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Bridge Workshop Draws Crowd

Construction details trigger citizen questions.

More than 100 interested residents filled the cafeteria of George Washington Middle School on Jan. 11 to participate in the second community workshop dealing with the Monroe Avenue Bridge/Route 1 realignment.

The two-hour session dealt primarily with Monroe Avenue access to Route 1, direct pedestrian connection to the bridge, the future Potomac Yard development, and an overall construction update. This first public session of 2006 on the project was a follow up to a Dec. 12, 2005 session where residents raised a series of questions.

In addition to presentations by Alexandria Transportation and Environmental Services Department staff, those attending were given the opportunity to submit comments on a variety of elements considered during the meeting. They also received written answers to their questions submitted during the December meeting.

"The present bridge is a typical urban bridge. It is not very attractive and offers no amenities," said Richard Baier, director, Alexandria Transportation and Environmental Services Department. "The new bridge will be more art deco and more open with new lighting. We want more pedestrian access to the bridge.”

That concept for more pedestrian access has raised one of the greatest concerns about the design. As planned, it will not be federal Americans with Disabilities Act compliant.

The primary concern in making access to the bridge ADA compliant is the length of a ramp needed to meet ADA specifications. In a memorandum from Baier to City Council dated Dec. 28, 2005, an ADA-compliant ramp based on design calculations for pedestrian access to the bridge would save "only two minutes" of walking time.

"While providing ADA access is not required from a legal standpoint, as alternative access would be provided by a longer sidewalk route, staff didn't want to recommend construction of a major infrastructure element that was not accessible to our entire community," Baier said.

Emily Baker a city engineer with T&ES, noted the possibility of an elevator had been suggested but was met with two objections. Because of its exposure to the elements, Baker said staff believed that an elevator option would create serious maintenance concerns.

"The police raised serious concerns about safety within an enclosed elevator space," Baker said. When asked about the possibility of a glass elevator, as used by Metro in various locations and the use of outside elevators by hotels and many office buildings nationwide that are exposed to the elements, Baker said those options had not been discussed."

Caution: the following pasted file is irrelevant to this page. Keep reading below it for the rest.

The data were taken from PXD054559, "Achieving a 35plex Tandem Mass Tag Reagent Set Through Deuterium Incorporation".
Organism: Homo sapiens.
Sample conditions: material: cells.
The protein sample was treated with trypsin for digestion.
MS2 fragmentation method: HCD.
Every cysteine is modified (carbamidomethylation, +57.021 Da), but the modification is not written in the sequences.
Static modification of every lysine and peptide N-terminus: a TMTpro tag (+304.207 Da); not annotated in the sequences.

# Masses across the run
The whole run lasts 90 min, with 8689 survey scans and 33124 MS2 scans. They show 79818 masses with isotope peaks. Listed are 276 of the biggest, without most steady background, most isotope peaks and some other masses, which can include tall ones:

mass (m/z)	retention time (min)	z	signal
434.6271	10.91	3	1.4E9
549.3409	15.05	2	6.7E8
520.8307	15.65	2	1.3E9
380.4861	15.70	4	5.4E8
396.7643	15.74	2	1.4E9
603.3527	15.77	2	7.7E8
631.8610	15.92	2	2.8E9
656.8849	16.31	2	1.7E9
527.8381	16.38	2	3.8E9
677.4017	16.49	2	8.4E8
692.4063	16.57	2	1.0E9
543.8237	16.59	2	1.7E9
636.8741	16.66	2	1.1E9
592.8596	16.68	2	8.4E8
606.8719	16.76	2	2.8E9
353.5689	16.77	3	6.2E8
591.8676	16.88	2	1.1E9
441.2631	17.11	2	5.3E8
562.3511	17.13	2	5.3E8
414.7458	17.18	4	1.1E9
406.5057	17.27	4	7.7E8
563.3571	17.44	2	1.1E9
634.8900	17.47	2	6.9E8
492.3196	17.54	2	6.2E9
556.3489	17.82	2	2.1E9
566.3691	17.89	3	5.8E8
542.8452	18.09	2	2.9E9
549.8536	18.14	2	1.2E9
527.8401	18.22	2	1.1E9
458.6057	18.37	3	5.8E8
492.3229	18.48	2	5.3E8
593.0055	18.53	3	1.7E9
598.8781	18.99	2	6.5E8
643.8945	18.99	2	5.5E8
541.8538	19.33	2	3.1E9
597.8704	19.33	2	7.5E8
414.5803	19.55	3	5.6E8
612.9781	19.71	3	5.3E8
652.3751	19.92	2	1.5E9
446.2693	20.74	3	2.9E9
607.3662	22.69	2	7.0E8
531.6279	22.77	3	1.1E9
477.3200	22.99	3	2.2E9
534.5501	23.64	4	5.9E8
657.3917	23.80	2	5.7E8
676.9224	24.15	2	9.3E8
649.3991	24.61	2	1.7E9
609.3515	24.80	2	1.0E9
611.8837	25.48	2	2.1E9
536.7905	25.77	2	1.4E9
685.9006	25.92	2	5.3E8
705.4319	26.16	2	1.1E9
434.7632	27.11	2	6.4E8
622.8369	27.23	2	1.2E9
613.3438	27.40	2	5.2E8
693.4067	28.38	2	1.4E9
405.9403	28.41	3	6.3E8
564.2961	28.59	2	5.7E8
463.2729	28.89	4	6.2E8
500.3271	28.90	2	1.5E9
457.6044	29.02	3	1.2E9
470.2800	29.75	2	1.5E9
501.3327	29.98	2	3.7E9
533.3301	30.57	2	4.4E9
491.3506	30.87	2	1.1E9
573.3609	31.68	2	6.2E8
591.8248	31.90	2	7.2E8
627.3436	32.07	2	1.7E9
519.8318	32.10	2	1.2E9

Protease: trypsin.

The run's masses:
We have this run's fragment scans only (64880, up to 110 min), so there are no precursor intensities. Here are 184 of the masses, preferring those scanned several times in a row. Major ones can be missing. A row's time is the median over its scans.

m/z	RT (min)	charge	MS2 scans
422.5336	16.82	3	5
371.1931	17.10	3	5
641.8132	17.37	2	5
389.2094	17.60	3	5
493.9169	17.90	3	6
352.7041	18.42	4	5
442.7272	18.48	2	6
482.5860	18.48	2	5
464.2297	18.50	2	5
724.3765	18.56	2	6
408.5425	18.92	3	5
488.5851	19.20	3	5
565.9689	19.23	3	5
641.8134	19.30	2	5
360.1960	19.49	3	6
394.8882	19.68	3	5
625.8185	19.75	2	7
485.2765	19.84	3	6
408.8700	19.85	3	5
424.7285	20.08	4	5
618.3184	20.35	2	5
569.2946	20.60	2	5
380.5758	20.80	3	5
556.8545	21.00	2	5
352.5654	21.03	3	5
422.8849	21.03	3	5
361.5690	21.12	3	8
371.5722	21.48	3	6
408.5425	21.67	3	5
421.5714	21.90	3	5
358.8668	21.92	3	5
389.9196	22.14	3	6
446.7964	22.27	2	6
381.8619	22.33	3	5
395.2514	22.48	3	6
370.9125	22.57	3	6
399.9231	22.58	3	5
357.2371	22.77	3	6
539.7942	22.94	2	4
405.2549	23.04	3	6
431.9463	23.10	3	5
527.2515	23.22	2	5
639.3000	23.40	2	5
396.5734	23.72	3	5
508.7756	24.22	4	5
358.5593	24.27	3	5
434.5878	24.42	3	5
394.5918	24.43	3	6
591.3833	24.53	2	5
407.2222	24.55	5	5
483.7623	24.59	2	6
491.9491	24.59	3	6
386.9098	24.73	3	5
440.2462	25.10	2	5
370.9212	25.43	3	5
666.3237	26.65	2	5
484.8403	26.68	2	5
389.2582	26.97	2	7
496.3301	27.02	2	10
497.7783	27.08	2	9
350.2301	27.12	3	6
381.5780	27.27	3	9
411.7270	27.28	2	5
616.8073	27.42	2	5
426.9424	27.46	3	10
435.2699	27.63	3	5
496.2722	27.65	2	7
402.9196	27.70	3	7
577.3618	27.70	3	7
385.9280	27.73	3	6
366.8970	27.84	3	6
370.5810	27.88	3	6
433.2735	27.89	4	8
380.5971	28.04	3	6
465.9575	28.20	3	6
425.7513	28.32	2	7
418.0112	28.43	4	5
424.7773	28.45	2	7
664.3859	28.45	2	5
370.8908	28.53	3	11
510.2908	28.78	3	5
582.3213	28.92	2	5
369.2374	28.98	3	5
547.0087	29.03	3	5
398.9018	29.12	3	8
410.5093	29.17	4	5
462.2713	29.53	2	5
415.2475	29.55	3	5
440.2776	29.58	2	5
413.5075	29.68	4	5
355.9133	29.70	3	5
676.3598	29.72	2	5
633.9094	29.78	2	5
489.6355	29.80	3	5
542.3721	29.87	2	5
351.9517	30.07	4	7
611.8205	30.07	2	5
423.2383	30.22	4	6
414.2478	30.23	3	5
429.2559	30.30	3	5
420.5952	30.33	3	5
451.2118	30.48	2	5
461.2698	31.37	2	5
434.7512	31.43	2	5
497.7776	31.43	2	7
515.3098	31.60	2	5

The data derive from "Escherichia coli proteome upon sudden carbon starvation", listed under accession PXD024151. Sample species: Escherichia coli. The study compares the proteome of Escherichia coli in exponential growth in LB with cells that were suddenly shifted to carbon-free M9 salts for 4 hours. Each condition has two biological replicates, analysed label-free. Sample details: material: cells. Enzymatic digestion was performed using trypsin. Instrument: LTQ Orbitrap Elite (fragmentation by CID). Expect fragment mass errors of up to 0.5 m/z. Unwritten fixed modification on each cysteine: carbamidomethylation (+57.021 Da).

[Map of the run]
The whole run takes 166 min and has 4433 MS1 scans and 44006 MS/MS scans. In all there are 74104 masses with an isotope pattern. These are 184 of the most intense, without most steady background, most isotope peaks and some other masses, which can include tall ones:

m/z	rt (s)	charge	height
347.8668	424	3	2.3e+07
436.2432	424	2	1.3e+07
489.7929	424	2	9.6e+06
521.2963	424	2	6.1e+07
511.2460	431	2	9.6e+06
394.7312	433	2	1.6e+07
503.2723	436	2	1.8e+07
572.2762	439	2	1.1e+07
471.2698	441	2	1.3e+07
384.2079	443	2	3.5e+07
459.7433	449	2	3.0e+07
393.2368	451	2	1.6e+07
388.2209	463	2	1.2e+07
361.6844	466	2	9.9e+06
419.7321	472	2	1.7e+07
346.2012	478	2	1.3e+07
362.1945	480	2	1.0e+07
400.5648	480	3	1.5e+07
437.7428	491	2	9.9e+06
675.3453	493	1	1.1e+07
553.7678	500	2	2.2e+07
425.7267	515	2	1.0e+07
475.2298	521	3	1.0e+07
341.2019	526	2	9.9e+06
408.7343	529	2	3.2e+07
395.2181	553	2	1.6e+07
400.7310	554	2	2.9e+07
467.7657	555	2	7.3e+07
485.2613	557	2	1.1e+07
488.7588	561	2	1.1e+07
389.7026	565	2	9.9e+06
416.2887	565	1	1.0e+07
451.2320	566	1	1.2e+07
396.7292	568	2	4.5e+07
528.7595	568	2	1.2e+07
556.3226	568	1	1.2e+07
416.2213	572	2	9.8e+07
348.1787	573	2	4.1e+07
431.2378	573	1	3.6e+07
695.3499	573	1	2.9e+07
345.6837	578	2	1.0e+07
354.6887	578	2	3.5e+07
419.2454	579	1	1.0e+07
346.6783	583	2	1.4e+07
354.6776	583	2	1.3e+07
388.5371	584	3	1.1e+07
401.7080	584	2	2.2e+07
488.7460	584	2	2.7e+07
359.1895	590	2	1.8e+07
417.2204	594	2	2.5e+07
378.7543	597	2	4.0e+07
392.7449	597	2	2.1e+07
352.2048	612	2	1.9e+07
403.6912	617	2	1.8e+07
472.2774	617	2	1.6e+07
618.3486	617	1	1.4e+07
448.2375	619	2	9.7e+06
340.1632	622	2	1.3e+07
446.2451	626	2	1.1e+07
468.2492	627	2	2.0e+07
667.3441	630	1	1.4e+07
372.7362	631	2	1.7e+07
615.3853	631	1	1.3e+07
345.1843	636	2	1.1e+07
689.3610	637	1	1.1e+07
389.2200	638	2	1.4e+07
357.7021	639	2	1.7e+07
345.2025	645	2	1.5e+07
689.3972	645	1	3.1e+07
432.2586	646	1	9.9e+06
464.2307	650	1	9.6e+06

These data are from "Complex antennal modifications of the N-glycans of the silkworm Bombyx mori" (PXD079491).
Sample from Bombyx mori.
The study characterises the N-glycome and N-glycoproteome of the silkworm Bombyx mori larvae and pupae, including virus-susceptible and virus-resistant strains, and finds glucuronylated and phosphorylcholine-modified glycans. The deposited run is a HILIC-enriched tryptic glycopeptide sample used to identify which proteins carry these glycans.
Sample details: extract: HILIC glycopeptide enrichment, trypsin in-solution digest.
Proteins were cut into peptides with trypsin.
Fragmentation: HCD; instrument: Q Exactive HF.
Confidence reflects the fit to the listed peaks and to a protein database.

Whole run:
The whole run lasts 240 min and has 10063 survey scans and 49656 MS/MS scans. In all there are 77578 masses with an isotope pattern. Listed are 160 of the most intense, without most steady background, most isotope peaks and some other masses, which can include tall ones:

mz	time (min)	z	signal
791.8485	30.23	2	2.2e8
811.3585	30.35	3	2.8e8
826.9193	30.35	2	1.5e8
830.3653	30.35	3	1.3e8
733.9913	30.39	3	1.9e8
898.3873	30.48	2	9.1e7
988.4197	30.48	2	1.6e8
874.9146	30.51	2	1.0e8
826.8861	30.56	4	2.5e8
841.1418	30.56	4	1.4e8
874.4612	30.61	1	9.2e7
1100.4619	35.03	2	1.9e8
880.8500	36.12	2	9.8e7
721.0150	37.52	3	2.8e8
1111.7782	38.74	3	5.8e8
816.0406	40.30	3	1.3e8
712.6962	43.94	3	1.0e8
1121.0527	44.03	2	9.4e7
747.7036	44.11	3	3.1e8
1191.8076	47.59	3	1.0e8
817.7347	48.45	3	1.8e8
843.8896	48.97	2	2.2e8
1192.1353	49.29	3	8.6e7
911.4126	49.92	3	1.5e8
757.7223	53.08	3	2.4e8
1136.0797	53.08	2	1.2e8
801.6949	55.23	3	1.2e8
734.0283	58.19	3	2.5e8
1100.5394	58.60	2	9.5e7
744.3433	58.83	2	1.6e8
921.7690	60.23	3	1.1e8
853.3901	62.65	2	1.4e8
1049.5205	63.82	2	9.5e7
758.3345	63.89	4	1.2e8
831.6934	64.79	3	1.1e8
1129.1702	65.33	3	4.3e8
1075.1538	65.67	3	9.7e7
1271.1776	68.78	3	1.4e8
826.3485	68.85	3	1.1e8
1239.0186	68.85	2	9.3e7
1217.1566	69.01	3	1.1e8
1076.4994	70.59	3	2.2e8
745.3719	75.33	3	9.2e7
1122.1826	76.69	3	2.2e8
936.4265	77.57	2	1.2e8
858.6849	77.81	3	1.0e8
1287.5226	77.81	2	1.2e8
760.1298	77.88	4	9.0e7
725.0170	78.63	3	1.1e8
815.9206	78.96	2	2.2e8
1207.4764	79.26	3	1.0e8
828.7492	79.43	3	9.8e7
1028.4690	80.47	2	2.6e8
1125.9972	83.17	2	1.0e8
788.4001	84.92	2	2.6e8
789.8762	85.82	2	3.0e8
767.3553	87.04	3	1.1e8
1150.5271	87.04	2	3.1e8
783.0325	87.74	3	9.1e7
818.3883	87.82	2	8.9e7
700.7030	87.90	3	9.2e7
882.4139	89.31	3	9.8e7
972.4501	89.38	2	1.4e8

THE EXISTING BRIDGE is scheduled for demolition this winter with work anticipated to begin within a month, according to T&ES staff.

"It will be done in phases so that traffic is not totally disrupted," Baker said.

Present plans call for a portion of the new bridge to be completed prior to any demolition of the existing structure. "There might be some delays as traffic lanes are reduced but it should never be stopped altogether," Baker said.

City Councilman Rob Krupicka who attended the workshop session said the new bridge will be safer for pedestrians and much better for traffic flow.

"Going to Potomac Yard on a Saturday is almost impossible. This new configuration should make it much easier. It will also make Monroe Avenue a true neighborhood road," Krupicka said.

As pointed out in Baier's Dec. 28 memorandum there were two possible scenarios for the bridge and Route 1 when City Council approved the Potomac Yard/Potomac Greens Coordinated Development District in 1999:

* Concept Plan - Keep the existing bridge in its present configuration and add a connection between the proposed Potomac Avenue and Route 1 at the eastern end of Monroe Avenue immediately north of Slaters Lane.

* Alternative Concept Plan - Replace the existing bridge with a new bridge on a straightened Route 1 alignment with an at-grade Monroe Avenue intersection.

Staff supported and recommended the Alternative Concept Plan, Baier said. He noted that the bridge straightening approach "garnered strong community support" including the Del Ray and NorthEast citizens' associations.

Baier cited a series of benefits to the overall community by straightening the bridge including transportation, recreational, land use, and aesthetic benefits.

"The straightened bridge effectively eliminates a high accident intersection, Route 1 and Monroe Avenue. Since January 2003, 57 collisions have occurred at this intersection," Baier said.

LIKE THE DECEMBER meeting residents not only voiced their concerns but also submitted them in writing to T&ES staff. Some of the concerns raised at the January meeting were:

* Should there be a direct pedestrian connection from the bridge to Monroe Avenue? And, if so, should it be ADA accessible?

* If a pedestrian connection is provided, it should be designed as an attractive gateway into Del Ray.

* A realigned Monroe Avenue will provide a good connection to Crystal City but will also bring more traffic to Del Ray and increase cut-through traffic in the neighborhood.

* A realigned bridge will adversely impact the school site.

Future community outreach programs are being planned by staff. They also intend to bring a recommendation to the Planning Commission at its Feb. 7 public hearing relative to the Pedestrian Connection, according to Baier.

"At that time, staff will present feedback from the Jan. 11 workshop," he said.

The Planning Commission recommendation would then go to City Council’s Feb. 25 public hearing, according to Baier.